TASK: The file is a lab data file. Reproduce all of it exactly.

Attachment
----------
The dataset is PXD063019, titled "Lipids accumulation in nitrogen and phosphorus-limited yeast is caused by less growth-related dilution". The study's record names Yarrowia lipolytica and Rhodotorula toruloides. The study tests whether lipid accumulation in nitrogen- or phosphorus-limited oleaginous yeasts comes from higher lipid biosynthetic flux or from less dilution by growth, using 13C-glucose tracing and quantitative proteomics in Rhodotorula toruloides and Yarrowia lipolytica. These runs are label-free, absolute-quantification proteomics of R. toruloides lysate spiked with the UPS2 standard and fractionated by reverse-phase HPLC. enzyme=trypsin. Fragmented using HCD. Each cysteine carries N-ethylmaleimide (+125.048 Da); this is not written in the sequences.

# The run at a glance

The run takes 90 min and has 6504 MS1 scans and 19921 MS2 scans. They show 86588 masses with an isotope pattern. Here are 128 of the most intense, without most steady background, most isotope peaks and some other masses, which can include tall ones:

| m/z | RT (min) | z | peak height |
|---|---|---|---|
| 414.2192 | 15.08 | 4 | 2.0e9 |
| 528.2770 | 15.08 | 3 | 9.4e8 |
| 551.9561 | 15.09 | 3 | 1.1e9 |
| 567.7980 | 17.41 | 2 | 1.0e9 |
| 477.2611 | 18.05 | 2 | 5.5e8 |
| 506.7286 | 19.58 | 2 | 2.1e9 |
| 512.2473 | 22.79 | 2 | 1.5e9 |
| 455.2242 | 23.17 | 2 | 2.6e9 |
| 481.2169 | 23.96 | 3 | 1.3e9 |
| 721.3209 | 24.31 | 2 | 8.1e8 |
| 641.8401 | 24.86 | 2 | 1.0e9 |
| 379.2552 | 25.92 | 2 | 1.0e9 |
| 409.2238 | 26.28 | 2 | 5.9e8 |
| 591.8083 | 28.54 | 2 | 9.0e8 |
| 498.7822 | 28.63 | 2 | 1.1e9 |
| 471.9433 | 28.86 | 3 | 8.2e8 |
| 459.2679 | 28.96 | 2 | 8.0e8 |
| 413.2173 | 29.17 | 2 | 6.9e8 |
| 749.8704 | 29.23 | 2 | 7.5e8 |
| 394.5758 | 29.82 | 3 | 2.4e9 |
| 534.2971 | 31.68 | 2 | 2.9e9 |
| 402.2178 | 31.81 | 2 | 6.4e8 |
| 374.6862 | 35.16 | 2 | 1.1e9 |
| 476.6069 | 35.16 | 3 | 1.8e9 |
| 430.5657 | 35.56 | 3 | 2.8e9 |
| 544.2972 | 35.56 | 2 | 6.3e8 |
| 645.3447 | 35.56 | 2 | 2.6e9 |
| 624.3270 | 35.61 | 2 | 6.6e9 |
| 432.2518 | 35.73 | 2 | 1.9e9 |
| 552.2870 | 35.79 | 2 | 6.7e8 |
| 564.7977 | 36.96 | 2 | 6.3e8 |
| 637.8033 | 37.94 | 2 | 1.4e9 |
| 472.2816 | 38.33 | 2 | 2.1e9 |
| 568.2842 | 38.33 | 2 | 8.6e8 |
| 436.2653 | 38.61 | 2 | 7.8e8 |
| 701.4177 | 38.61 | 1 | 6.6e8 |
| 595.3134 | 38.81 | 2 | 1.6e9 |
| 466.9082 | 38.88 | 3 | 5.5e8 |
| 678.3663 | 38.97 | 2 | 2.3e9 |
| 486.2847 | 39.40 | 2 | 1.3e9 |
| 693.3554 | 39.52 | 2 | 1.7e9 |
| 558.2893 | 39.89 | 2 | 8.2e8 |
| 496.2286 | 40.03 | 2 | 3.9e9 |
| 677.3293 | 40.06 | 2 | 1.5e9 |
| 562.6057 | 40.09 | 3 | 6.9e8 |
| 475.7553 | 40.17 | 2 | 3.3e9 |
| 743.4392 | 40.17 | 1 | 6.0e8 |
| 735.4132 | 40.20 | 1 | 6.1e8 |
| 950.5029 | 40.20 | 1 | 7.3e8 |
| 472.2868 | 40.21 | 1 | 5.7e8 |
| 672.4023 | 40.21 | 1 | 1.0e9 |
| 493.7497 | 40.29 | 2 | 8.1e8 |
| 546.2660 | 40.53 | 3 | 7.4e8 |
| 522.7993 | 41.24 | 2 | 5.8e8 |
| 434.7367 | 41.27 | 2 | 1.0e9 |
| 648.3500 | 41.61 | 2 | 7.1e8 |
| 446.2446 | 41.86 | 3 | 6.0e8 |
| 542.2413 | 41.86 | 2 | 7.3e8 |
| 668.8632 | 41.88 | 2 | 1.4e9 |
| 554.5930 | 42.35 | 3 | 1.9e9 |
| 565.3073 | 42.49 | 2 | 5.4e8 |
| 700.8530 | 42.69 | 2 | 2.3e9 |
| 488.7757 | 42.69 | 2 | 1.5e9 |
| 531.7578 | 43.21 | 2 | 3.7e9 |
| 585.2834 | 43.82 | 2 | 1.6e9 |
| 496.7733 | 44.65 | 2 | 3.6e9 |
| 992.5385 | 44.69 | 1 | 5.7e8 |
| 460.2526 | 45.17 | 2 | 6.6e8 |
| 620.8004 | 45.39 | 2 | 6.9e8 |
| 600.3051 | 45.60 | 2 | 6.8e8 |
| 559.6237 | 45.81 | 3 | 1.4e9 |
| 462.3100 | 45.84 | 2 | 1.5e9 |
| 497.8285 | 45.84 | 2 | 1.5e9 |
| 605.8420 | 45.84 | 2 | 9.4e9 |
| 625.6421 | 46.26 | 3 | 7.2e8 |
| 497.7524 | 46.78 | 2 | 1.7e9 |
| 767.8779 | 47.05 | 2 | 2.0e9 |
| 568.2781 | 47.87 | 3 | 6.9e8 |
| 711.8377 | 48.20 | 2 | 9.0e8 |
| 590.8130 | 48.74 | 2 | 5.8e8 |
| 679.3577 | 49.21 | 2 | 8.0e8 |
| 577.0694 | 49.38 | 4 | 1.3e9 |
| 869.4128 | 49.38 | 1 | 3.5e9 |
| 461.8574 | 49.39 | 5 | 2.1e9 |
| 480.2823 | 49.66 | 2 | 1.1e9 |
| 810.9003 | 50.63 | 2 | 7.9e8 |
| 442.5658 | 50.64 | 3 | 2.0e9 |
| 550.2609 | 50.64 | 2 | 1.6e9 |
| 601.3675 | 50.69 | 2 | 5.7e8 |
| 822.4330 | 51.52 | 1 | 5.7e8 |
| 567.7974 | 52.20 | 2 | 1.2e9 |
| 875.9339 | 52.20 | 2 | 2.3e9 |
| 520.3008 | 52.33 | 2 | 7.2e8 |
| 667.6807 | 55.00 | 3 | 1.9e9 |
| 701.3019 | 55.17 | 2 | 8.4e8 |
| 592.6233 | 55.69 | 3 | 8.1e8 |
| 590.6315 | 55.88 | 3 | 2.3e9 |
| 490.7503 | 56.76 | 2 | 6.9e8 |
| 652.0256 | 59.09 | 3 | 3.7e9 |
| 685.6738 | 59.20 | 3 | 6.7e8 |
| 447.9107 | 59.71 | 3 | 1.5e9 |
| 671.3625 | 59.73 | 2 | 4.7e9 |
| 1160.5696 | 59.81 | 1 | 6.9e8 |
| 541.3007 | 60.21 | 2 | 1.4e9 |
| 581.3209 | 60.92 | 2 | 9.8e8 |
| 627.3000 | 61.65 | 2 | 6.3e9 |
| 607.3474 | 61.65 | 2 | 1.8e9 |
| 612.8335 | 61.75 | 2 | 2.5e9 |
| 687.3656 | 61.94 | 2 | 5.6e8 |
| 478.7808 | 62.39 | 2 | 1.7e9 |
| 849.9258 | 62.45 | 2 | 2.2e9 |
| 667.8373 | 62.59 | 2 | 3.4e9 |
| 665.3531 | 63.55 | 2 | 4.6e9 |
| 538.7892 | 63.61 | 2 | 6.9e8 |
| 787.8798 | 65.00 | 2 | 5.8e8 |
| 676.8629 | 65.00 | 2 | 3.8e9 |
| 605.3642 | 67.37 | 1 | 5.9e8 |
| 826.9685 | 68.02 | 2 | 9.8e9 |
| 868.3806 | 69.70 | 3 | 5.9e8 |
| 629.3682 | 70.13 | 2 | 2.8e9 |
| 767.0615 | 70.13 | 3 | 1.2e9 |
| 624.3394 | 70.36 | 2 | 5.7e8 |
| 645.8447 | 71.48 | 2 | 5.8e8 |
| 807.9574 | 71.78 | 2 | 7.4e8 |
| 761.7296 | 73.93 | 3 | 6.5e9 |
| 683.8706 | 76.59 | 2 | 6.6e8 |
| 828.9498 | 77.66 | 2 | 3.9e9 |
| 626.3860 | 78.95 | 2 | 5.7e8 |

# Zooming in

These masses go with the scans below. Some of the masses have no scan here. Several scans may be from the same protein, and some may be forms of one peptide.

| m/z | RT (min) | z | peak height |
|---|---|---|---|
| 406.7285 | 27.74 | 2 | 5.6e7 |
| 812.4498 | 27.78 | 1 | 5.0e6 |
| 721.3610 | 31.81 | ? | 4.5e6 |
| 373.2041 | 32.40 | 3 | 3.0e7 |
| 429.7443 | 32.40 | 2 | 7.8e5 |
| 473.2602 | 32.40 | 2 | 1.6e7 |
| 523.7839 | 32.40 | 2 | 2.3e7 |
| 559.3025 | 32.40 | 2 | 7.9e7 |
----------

The dataset is PXD063019, titled "Lipids accumulation in nitrogen and phosphorus-limited yeast is caused by less growth-related dilution". The study's record names Yarrowia lipolytica and Rhodotorula toruloides. The study tests whether lipid accumulation in nitrogen- or phosphorus-limited oleaginous yeasts comes from higher lipid biosynthetic flux or from less dilution by growth, using 13C-glucose tracing and quantitative proteomics in Rhodotorula toruloides and Yarrowia lipolytica. These runs are label-free, absolute-quantification proteomics of R. toruloides lysate spiked with the UPS2 standard and fractionated by reverse-phase HPLC. enzyme=trypsin. Fragmented using HCD. Each cysteine carries N-ethylmaleimide (+125.048 Da); this is not written in the sequences.

# The run at a glance

The run takes 90 min and has 6504 MS1 scans and 19921 MS2 scans. They show 86588 masses with an isotope pattern. Here are 128 of the most intense, without most steady background, most isotope peaks and some other masses, which can include tall ones:

| m/z | RT (min) | z | peak height |
|---|---|---|---|
| 414.2192 | 15.08 | 4 | 2.0e9 |
| 528.2770 | 15.08 | 3 | 9.4e8 |
| 551.9561 | 15.09 | 3 | 1.1e9 |
| 567.7980 | 17.41 | 2 | 1.0e9 |
| 477.2611 | 18.05 | 2 | 5.5e8 |
| 506.7286 | 19.58 | 2 | 2.1e9 |
| 512.2473 | 22.79 | 2 | 1.5e9 |
| 455.2242 | 23.17 | 2 | 2.6e9 |
| 481.2169 | 23.96 | 3 | 1.3e9 |
| 721.3209 | 24.31 | 2 | 8.1e8 |
| 641.8401 | 24.86 | 2 | 1.0e9 |
| 379.2552 | 25.92 | 2 | 1.0e9 |
| 409.2238 | 26.28 | 2 | 5.9e8 |
| 591.8083 | 28.54 | 2 | 9.0e8 |
| 498.7822 | 28.63 | 2 | 1.1e9 |
| 471.9433 | 28.86 | 3 | 8.2e8 |
| 459.2679 | 28.96 | 2 | 8.0e8 |
| 413.2173 | 29.17 | 2 | 6.9e8 |
| 749.8704 | 29.23 | 2 | 7.5e8 |
| 394.5758 | 29.82 | 3 | 2.4e9 |
| 534.2971 | 31.68 | 2 | 2.9e9 |
| 402.2178 | 31.81 | 2 | 6.4e8 |
| 374.6862 | 35.16 | 2 | 1.1e9 |
| 476.6069 | 35.16 | 3 | 1.8e9 |
| 430.5657 | 35.56 | 3 | 2.8e9 |
| 544.2972 | 35.56 | 2 | 6.3e8 |
| 645.3447 | 35.56 | 2 | 2.6e9 |
| 624.3270 | 35.61 | 2 | 6.6e9 |
| 432.2518 | 35.73 | 2 | 1.9e9 |
| 552.2870 | 35.79 | 2 | 6.7e8 |
| 564.7977 | 36.96 | 2 | 6.3e8 |
| 637.8033 | 37.94 | 2 | 1.4e9 |
| 472.2816 | 38.33 | 2 | 2.1e9 |
| 568.2842 | 38.33 | 2 | 8.6e8 |
| 436.2653 | 38.61 | 2 | 7.8e8 |
| 701.4177 | 38.61 | 1 | 6.6e8 |
| 595.3134 | 38.81 | 2 | 1.6e9 |
| 466.9082 | 38.88 | 3 | 5.5e8 |
| 678.3663 | 38.97 | 2 | 2.3e9 |
| 486.2847 | 39.40 | 2 | 1.3e9 |
| 693.3554 | 39.52 | 2 | 1.7e9 |
| 558.2893 | 39.89 | 2 | 8.2e8 |
| 496.2286 | 40.03 | 2 | 3.9e9 |
| 677.3293 | 40.06 | 2 | 1.5e9 |
| 562.6057 | 40.09 | 3 | 6.9e8 |
| 475.7553 | 40.17 | 2 | 3.3e9 |
| 743.4392 | 40.17 | 1 | 6.0e8 |
| 735.4132 | 40.20 | 1 | 6.1e8 |
| 950.5029 | 40.20 | 1 | 7.3e8 |
| 472.2868 | 40.21 | 1 | 5.7e8 |
| 672.4023 | 40.21 | 1 | 1.0e9 |
| 493.7497 | 40.29 | 2 | 8.1e8 |
| 546.2660 | 40.53 | 3 | 7.4e8 |
| 522.7993 | 41.24 | 2 | 5.8e8 |
| 434.7367 | 41.27 | 2 | 1.0e9 |
| 648.3500 | 41.61 | 2 | 7.1e8 |
| 446.2446 | 41.86 | 3 | 6.0e8 |
| 542.2413 | 41.86 | 2 | 7.3e8 |
| 668.8632 | 41.88 | 2 | 1.4e9 |
| 554.5930 | 42.35 | 3 | 1.9e9 |
| 565.3073 | 42.49 | 2 | 5.4e8 |
| 700.8530 | 42.69 | 2 | 2.3e9 |
| 488.7757 | 42.69 | 2 | 1.5e9 |
| 531.7578 | 43.21 | 2 | 3.7e9 |
| 585.2834 | 43.82 | 2 | 1.6e9 |
| 496.7733 | 44.65 | 2 | 3.6e9 |
| 992.5385 | 44.69 | 1 | 5.7e8 |
| 460.2526 | 45.17 | 2 | 6.6e8 |
| 620.8004 | 45.39 | 2 | 6.9e8 |
| 600.3051 | 45.60 | 2 | 6.8e8 |
| 559.6237 | 45.81 | 3 | 1.4e9 |
| 462.3100 | 45.84 | 2 | 1.5e9 |
| 497.8285 | 45.84 | 2 | 1.5e9 |
| 605.8420 | 45.84 | 2 | 9.4e9 |
| 625.6421 | 46.26 | 3 | 7.2e8 |
| 497.7524 | 46.78 | 2 | 1.7e9 |
| 767.8779 | 47.05 | 2 | 2.0e9 |
| 568.2781 | 47.87 | 3 | 6.9e8 |
| 711.8377 | 48.20 | 2 | 9.0e8 |
| 590.8130 | 48.74 | 2 | 5.8e8 |
| 679.3577 | 49.21 | 2 | 8.0e8 |
| 577.0694 | 49.38 | 4 | 1.3e9 |
| 869.4128 | 49.38 | 1 | 3.5e9 |
| 461.8574 | 49.39 | 5 | 2.1e9 |
| 480.2823 | 49.66 | 2 | 1.1e9 |
| 810.9003 | 50.63 | 2 | 7.9e8 |
| 442.5658 | 50.64 | 3 | 2.0e9 |
| 550.2609 | 50.64 | 2 | 1.6e9 |
| 601.3675 | 50.69 | 2 | 5.7e8 |
| 822.4330 | 51.52 | 1 | 5.7e8 |
| 567.7974 | 52.20 | 2 | 1.2e9 |
| 875.9339 | 52.20 | 2 | 2.3e9 |
| 520.3008 | 52.33 | 2 | 7.2e8 |
| 667.6807 | 55.00 | 3 | 1.9e9 |
| 701.3019 | 55.17 | 2 | 8.4e8 |
| 592.6233 | 55.69 | 3 | 8.1e8 |
| 590.6315 | 55.88 | 3 | 2.3e9 |
| 490.7503 | 56.76 | 2 | 6.9e8 |
| 652.0256 | 59.09 | 3 | 3.7e9 |
| 685.6738 | 59.20 | 3 | 6.7e8 |
| 447.9107 | 59.71 | 3 | 1.5e9 |
| 671.3625 | 59.73 | 2 | 4.7e9 |
| 1160.5696 | 59.81 | 1 | 6.9e8 |
| 541.3007 | 60.21 | 2 | 1.4e9 |
| 581.3209 | 60.92 | 2 | 9.8e8 |
| 627.3000 | 61.65 | 2 | 6.3e9 |
| 607.3474 | 61.65 | 2 | 1.8e9 |
| 612.8335 | 61.75 | 2 | 2.5e9 |
| 687.3656 | 61.94 | 2 | 5.6e8 |
| 478.7808 | 62.39 | 2 | 1.7e9 |
| 849.9258 | 62.45 | 2 | 2.2e9 |
| 667.8373 | 62.59 | 2 | 3.4e9 |
| 665.3531 | 63.55 | 2 | 4.6e9 |
| 538.7892 | 63.61 | 2 | 6.9e8 |
| 787.8798 | 65.00 | 2 | 5.8e8 |
| 676.8629 | 65.00 | 2 | 3.8e9 |
| 605.3642 | 67.37 | 1 | 5.9e8 |
| 826.9685 | 68.02 | 2 | 9.8e9 |
| 868.3806 | 69.70 | 3 | 5.9e8 |
| 629.3682 | 70.13 | 2 | 2.8e9 |
| 767.0615 | 70.13 | 3 | 1.2e9 |
| 624.3394 | 70.36 | 2 | 5.7e8 |
| 645.8447 | 71.48 | 2 | 5.8e8 |
| 807.9574 | 71.78 | 2 | 7.4e8 |
| 761.7296 | 73.93 | 3 | 6.5e9 |
| 683.8706 | 76.59 | 2 | 6.6e8 |
| 828.9498 | 77.66 | 2 | 3.9e9 |
| 626.3860 | 78.95 | 2 | 5.7e8 |

# Zooming in

These masses go with the scans below. Some of the masses have no scan here. Several scans may be from the same protein, and some may be forms of one peptide.

| m/z | RT (min) | z | peak height |
|---|---|---|---|
| 406.7285 | 27.74 | 2 | 5.6e7 |
| 812.4498 | 27.78 | 1 | 5.0e6 |
| 721.3610 | 31.81 | ? | 4.5e6 |
| 373.2041 | 32.40 | 3 | 3.0e7 |
| 429.7443 | 32.40 | 2 | 7.8e5 |
| 473.2602 | 32.40 | 2 | 1.6e7 |
| 523.7839 | 32.40 | 2 | 2.3e7 |
| 559.3025 | 32.40 | 2 | 7.9e7 |